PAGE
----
Injectable 'Cyborg' Brain Implant Can Monitor and Manipulate Brain Activity

Tuesday, 09 June 2015 - 2:57PM
Weird Science
Neuroscience
Medical Tech
Tuesday, 09 June 2015 - 2:57PM
Injectable 'Cyborg' Brain Implant Can Monitor and Manipulate Brain Activity
Mind control is a ubiquitous trope in sci-fi, from Marvel's Mind Gem to Professor X's powers to- everything, really. Now, a team of Harvard neuroscientists may have created a real-life version of the Chitauri Scepter, as they have successfully injected an electrical scaffold into mice brains that, according to a new paper, is capable of "continuous monitoring and manipulation of [the brain's] properties."

The newly created scaffold is composed of a flexible polymer mesh lined with tiny electrical devices. While other such devices have been invented, previously used methods of delivery, such as a silicon probe, were not delicate enough to consistently avoid damage to the brain. This particular scaffolding is groundbreaking because it's the first to be successfully injected into the brain with a syringe. Once injected, the scaffolding unfurls and melds with the brain, allowing the electrical devices to monitor and manipulate the activity of individual neurons. 

"I do feel that this has the potential to be revolutionary," lead author Charles Lieber said in a Harvard statement. "This opens up a completely new frontier where we can explore the interface between electronic structures and biology. For the past 30 years, people have made incremental improvements in micro-fabrication techniques that have allowed us to make rigid probes smaller and smaller, but no one has addressed this issue - the electronics/cellular interface - at the level at which biology works."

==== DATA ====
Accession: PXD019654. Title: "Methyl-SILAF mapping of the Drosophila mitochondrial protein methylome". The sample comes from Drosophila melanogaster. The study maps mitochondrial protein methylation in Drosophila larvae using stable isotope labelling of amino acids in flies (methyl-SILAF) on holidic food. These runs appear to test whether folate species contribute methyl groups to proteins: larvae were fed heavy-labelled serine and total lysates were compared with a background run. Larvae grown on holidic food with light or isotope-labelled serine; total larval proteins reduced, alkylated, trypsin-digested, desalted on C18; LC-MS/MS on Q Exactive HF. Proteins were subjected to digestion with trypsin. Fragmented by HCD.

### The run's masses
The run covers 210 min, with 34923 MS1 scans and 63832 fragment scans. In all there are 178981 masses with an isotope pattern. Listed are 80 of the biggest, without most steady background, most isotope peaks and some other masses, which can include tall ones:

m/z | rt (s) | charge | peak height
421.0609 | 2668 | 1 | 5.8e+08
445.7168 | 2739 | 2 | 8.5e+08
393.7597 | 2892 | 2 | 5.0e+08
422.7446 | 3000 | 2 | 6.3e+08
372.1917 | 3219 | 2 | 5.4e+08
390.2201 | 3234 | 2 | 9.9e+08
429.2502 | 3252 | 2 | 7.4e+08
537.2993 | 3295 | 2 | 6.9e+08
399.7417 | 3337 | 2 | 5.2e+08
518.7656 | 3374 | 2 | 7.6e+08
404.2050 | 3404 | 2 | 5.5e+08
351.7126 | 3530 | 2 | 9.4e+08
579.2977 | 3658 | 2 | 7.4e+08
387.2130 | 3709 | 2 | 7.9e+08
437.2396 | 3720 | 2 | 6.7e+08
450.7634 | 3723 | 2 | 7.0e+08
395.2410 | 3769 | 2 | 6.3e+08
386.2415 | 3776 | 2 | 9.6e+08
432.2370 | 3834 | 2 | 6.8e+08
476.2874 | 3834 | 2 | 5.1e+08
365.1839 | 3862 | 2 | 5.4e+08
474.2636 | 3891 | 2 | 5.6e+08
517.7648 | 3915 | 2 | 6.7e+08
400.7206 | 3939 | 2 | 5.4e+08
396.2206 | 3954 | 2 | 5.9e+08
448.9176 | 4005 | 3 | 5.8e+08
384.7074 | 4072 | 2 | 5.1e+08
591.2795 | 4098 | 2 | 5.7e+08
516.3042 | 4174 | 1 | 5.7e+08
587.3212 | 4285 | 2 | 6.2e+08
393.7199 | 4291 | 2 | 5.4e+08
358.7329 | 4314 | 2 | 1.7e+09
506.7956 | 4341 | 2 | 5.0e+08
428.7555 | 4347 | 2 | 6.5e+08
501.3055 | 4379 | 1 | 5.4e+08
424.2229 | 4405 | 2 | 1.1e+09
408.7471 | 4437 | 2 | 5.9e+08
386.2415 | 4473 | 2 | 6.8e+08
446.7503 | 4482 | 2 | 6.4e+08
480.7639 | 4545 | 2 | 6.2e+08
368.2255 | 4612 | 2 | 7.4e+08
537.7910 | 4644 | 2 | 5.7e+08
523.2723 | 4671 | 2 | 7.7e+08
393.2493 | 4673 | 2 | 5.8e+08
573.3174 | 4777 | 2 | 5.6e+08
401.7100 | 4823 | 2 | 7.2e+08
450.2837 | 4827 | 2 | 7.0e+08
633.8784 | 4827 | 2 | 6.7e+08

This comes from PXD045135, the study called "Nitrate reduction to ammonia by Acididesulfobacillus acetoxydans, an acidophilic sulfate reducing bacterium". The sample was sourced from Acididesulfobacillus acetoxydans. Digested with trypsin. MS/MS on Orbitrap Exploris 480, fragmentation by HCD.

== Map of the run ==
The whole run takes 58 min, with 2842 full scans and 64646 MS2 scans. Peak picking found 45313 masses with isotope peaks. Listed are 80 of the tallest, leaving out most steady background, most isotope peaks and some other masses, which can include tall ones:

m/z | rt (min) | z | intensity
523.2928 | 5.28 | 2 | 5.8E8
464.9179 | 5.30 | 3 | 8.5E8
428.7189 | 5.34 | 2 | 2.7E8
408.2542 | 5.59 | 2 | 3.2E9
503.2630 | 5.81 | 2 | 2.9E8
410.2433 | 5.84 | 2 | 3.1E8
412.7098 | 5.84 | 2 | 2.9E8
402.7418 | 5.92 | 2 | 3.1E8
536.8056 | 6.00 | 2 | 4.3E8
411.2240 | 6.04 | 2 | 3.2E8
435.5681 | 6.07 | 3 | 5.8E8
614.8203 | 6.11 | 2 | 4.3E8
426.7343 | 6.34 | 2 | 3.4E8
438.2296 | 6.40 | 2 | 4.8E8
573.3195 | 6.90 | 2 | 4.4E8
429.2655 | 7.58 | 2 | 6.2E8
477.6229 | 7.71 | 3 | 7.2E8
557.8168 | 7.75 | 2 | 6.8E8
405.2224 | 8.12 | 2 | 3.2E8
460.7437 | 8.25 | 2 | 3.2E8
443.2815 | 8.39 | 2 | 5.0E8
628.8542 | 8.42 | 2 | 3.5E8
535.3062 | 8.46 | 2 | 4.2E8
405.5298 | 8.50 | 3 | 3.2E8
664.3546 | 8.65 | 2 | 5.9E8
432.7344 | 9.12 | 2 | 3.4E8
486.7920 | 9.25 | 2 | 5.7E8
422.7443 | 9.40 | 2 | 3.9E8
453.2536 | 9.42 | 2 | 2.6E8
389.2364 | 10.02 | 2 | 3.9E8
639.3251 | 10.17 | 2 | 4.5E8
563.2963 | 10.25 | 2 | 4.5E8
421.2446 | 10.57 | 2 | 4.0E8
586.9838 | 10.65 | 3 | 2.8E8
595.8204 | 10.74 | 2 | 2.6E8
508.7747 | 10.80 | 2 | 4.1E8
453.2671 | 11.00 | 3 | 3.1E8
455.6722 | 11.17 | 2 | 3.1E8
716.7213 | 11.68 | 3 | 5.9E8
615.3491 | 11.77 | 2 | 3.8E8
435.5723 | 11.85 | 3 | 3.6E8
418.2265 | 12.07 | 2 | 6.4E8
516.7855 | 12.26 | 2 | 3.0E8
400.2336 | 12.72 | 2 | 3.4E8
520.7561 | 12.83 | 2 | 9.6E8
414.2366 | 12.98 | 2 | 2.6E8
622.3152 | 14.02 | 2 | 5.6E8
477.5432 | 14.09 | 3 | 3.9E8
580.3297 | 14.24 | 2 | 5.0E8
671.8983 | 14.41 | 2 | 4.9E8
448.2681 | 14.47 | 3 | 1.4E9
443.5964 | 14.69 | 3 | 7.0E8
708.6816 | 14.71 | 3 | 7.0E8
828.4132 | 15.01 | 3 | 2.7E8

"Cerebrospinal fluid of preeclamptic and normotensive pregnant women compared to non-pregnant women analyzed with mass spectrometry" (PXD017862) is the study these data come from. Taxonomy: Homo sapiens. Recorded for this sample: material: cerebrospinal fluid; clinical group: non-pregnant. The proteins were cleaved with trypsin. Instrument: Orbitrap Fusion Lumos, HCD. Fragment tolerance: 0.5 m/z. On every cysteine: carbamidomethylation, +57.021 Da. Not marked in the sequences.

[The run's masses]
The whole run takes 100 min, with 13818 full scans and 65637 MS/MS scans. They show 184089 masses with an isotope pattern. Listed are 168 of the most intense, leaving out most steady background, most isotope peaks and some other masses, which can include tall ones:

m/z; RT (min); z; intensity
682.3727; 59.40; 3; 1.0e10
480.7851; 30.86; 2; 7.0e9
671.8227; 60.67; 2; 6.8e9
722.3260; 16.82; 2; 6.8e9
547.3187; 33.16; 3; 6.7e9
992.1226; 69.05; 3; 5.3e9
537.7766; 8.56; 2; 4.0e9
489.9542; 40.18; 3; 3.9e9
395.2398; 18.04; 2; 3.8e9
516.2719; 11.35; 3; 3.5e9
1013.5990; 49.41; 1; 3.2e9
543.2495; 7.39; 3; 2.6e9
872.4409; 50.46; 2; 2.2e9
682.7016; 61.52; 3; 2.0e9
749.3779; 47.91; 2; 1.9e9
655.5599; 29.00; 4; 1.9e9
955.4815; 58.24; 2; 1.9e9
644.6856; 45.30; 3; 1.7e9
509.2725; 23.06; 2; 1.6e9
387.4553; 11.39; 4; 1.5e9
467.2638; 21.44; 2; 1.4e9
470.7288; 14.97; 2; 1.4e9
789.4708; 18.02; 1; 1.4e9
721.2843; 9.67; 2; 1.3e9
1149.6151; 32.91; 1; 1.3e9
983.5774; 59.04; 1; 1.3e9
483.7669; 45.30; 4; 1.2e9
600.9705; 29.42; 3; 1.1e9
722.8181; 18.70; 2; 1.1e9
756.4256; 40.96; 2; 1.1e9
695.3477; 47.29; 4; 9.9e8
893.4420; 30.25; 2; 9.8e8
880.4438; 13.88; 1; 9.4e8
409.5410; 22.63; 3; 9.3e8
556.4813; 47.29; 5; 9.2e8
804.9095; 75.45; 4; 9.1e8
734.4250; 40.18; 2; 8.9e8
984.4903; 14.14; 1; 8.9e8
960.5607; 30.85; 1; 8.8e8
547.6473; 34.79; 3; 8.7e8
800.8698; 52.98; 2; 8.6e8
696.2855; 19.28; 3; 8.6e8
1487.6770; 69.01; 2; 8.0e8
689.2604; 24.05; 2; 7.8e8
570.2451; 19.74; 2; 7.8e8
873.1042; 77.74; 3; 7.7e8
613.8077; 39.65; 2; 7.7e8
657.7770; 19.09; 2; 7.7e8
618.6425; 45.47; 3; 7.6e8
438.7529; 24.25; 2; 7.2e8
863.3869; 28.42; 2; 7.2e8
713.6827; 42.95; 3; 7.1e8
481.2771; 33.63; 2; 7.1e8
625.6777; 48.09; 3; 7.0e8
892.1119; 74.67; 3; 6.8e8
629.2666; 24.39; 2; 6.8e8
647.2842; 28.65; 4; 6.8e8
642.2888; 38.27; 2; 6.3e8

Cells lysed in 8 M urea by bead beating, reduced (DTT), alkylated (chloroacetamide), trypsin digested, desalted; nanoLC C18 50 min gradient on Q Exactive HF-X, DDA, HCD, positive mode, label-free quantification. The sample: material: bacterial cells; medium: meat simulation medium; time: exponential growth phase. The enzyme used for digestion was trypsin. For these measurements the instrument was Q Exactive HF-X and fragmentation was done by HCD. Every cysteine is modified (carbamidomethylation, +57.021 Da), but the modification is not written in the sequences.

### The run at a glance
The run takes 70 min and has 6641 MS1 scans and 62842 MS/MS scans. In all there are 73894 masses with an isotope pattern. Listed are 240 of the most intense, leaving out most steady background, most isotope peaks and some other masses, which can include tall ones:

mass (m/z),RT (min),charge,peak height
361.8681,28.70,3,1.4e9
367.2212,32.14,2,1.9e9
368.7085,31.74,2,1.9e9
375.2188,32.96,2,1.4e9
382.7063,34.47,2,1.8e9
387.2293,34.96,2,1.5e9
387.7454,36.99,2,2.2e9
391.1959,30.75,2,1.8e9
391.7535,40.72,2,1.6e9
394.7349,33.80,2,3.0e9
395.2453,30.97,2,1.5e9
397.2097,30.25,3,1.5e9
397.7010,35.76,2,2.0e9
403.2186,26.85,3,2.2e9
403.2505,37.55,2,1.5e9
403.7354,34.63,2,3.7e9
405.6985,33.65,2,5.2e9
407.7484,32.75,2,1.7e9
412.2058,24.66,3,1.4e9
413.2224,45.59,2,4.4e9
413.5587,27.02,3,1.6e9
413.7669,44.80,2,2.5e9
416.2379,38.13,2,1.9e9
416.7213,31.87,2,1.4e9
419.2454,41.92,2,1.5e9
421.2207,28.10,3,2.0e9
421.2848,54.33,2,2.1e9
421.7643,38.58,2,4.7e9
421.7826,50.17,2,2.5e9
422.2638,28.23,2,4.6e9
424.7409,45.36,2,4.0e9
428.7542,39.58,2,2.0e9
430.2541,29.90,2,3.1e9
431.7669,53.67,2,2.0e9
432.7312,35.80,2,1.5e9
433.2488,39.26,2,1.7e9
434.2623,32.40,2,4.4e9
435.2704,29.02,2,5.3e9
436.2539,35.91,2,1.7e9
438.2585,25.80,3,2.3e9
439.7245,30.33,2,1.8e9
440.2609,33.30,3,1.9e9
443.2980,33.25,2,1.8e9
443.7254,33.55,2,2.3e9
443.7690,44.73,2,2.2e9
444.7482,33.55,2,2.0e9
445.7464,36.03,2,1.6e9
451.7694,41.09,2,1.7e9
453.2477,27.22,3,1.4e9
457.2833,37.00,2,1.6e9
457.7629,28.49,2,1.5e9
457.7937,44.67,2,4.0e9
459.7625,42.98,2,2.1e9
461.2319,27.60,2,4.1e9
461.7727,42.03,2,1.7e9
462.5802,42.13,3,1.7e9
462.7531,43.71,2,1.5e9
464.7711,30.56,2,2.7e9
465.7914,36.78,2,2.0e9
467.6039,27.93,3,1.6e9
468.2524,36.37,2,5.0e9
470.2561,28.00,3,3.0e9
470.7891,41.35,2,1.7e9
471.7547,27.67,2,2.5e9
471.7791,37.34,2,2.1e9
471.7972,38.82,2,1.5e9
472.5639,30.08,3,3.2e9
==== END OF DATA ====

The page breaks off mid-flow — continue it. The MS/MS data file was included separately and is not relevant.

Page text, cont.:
If this sounds like a dystopian, Clockwork Orange-type brainwashing, that's because it easily could be. The treatment is currently only being performed on mice, but the research team aims to use it on humans once they determine that the method is safe. It could have any number of positive clinical applications, such as a treatment for Parkinson's disease, but hopefully they'll proceed with caution.

"These type of things have never been done before, from both a fundamental neuroscience and medical perspective," Lieber said. "It's really exciting - there are a lot of potential applications."

Via io9.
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Injectable Cyborg Brain Implant Monitors & Manipulates Brain Activity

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